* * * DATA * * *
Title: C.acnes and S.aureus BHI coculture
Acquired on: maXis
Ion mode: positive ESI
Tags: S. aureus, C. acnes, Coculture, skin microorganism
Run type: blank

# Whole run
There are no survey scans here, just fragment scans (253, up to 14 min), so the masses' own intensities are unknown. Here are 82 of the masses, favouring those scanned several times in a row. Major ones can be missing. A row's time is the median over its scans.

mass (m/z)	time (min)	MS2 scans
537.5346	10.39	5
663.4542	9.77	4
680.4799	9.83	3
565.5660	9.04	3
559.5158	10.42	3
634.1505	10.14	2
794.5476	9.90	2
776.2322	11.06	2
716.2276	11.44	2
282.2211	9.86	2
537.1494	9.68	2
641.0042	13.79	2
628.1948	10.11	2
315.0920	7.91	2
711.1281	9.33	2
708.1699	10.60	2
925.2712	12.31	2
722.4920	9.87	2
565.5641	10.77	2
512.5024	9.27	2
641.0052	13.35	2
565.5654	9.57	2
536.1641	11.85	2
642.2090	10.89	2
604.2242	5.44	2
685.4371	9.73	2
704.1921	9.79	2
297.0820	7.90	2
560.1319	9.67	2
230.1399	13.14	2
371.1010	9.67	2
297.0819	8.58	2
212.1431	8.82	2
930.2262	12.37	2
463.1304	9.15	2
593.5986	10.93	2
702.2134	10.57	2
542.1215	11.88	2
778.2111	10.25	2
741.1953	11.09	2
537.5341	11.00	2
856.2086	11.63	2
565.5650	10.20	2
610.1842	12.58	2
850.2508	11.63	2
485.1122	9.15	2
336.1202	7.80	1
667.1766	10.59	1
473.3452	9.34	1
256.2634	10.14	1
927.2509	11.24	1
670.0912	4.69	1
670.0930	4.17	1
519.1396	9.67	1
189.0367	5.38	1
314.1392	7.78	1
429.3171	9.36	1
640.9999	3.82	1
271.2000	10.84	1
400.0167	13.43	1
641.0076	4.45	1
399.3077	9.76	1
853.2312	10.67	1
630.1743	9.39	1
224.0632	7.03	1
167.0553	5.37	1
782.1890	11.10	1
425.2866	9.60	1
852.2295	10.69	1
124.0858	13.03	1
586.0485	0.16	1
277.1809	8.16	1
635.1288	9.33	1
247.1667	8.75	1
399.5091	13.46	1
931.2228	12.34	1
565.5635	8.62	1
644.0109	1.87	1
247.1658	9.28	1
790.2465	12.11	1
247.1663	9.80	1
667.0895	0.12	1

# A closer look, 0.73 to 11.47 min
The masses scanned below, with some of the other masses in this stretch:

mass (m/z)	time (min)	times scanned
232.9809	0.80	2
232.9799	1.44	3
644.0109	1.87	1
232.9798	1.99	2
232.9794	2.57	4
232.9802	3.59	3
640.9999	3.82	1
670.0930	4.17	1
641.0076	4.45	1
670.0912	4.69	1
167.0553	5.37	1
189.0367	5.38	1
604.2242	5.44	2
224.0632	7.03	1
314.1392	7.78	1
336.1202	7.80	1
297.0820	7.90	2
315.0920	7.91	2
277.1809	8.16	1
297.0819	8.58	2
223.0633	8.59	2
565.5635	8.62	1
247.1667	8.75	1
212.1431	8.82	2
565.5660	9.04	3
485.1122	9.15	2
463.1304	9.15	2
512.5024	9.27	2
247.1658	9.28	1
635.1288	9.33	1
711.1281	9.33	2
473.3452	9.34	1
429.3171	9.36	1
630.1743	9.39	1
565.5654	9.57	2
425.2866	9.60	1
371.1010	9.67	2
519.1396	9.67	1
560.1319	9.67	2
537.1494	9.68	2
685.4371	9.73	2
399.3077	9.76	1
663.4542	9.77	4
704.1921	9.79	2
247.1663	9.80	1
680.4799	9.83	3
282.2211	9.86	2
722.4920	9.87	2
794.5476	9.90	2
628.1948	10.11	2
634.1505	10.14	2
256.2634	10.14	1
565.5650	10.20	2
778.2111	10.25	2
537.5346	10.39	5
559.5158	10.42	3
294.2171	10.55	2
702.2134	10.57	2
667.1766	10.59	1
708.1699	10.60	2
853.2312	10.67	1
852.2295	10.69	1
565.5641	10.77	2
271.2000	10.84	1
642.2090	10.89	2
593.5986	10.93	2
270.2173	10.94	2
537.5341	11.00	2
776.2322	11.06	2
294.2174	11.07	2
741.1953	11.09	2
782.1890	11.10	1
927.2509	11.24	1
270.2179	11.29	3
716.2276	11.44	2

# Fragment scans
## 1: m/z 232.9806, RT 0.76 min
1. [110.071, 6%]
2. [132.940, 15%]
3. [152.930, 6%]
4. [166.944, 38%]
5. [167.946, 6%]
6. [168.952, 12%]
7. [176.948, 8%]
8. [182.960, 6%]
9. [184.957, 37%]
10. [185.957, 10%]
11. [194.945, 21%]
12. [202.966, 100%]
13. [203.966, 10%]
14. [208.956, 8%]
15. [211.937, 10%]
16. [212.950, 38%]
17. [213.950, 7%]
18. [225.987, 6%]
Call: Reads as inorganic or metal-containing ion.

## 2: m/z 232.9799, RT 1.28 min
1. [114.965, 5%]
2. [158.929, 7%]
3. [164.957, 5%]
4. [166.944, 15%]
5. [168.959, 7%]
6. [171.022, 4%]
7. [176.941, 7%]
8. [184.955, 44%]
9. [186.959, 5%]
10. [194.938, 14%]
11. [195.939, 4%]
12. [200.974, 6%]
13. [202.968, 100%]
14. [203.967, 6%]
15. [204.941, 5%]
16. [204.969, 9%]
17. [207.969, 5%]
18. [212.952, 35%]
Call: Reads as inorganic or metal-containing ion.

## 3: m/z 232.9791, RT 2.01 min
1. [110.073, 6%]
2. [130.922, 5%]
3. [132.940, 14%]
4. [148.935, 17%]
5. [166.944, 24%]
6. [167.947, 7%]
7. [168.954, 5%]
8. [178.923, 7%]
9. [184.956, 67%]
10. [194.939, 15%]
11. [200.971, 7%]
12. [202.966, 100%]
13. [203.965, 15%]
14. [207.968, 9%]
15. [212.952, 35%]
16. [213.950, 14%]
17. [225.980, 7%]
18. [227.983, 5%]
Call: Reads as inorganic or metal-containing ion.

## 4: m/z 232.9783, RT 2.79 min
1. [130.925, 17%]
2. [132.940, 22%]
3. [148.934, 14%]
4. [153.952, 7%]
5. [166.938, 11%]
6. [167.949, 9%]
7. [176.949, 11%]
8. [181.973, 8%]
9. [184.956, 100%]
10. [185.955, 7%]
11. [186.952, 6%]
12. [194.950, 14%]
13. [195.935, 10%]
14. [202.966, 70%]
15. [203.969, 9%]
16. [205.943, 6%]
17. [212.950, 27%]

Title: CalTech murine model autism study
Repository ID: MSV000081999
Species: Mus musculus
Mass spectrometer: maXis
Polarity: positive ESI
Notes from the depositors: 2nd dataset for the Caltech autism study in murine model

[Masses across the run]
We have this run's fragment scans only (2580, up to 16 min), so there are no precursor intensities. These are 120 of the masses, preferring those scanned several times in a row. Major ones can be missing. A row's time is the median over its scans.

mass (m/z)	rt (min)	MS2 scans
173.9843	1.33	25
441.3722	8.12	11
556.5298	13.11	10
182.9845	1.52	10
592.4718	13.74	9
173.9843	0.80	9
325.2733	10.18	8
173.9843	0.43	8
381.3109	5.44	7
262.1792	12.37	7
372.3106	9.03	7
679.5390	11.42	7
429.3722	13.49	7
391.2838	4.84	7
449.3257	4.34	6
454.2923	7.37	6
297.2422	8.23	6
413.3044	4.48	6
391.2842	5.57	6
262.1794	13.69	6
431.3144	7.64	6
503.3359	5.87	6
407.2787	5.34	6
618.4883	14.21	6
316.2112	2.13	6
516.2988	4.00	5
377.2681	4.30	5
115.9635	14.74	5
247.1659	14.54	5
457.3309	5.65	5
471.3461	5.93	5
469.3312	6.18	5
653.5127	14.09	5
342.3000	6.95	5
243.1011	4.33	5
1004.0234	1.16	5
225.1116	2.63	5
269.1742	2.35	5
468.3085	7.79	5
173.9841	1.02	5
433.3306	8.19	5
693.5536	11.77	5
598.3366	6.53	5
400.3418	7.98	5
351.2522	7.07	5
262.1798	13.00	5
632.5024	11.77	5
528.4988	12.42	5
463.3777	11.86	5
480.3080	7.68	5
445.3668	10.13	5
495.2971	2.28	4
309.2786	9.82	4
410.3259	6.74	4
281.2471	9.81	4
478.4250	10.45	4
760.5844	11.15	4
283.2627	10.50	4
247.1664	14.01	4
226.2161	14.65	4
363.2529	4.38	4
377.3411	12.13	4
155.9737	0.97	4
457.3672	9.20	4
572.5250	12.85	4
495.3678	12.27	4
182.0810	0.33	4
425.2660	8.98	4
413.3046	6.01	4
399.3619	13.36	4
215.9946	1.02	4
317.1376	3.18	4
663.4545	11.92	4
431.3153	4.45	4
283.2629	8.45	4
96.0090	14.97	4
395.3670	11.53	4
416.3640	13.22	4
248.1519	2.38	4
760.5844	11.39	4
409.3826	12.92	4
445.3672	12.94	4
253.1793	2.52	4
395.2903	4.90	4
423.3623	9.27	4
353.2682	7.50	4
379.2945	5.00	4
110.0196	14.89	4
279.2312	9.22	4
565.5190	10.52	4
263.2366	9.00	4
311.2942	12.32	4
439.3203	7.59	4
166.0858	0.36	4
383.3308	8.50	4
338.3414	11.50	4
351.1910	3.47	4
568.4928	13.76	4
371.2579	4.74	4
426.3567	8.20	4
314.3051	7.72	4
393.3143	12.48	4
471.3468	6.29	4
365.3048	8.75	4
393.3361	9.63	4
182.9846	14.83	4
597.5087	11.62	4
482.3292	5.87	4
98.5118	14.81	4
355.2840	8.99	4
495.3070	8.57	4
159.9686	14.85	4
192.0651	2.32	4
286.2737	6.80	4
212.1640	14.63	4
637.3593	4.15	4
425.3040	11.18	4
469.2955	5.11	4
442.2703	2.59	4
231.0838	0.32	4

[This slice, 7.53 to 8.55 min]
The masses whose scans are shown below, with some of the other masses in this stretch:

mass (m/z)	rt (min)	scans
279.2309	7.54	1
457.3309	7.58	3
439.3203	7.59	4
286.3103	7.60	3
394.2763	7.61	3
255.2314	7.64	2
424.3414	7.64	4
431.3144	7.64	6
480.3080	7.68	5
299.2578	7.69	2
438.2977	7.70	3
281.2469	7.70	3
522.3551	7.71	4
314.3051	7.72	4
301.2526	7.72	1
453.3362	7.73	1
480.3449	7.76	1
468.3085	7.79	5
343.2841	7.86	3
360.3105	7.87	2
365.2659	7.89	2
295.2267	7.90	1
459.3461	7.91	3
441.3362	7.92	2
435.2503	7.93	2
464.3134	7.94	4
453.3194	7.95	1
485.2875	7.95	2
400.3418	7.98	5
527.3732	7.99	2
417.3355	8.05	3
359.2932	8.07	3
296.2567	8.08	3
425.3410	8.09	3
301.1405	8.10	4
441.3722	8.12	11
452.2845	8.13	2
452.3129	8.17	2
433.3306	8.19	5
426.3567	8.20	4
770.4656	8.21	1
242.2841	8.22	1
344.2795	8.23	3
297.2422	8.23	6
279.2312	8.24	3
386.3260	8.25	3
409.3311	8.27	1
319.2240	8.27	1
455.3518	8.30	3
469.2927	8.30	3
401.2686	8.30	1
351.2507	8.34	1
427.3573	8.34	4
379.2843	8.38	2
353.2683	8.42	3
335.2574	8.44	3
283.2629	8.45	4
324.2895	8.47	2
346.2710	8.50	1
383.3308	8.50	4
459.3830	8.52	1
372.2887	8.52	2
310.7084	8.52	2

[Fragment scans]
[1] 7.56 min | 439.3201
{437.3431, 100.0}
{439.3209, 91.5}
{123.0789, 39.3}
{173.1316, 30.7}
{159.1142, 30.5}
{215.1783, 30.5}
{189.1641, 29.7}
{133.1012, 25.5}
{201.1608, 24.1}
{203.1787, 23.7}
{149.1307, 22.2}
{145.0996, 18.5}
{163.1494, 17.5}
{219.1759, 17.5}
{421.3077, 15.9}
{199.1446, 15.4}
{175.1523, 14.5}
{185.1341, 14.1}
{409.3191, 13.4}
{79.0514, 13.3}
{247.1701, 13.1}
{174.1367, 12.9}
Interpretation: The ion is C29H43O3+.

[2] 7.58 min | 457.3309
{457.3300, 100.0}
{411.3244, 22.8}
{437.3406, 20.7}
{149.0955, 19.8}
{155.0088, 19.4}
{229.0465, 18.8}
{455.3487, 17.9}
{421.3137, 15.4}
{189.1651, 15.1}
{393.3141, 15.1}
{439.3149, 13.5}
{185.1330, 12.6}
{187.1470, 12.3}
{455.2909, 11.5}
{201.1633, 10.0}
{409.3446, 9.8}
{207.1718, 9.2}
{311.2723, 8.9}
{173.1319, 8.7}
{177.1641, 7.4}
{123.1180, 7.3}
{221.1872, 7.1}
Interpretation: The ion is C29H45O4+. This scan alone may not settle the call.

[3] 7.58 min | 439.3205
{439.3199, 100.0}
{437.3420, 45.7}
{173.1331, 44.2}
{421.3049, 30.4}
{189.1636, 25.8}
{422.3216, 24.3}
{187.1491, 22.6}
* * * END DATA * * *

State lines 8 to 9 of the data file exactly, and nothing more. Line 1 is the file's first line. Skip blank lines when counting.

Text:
mass (m/z)	time (min)	MS2 scans
537.5346	10.39	5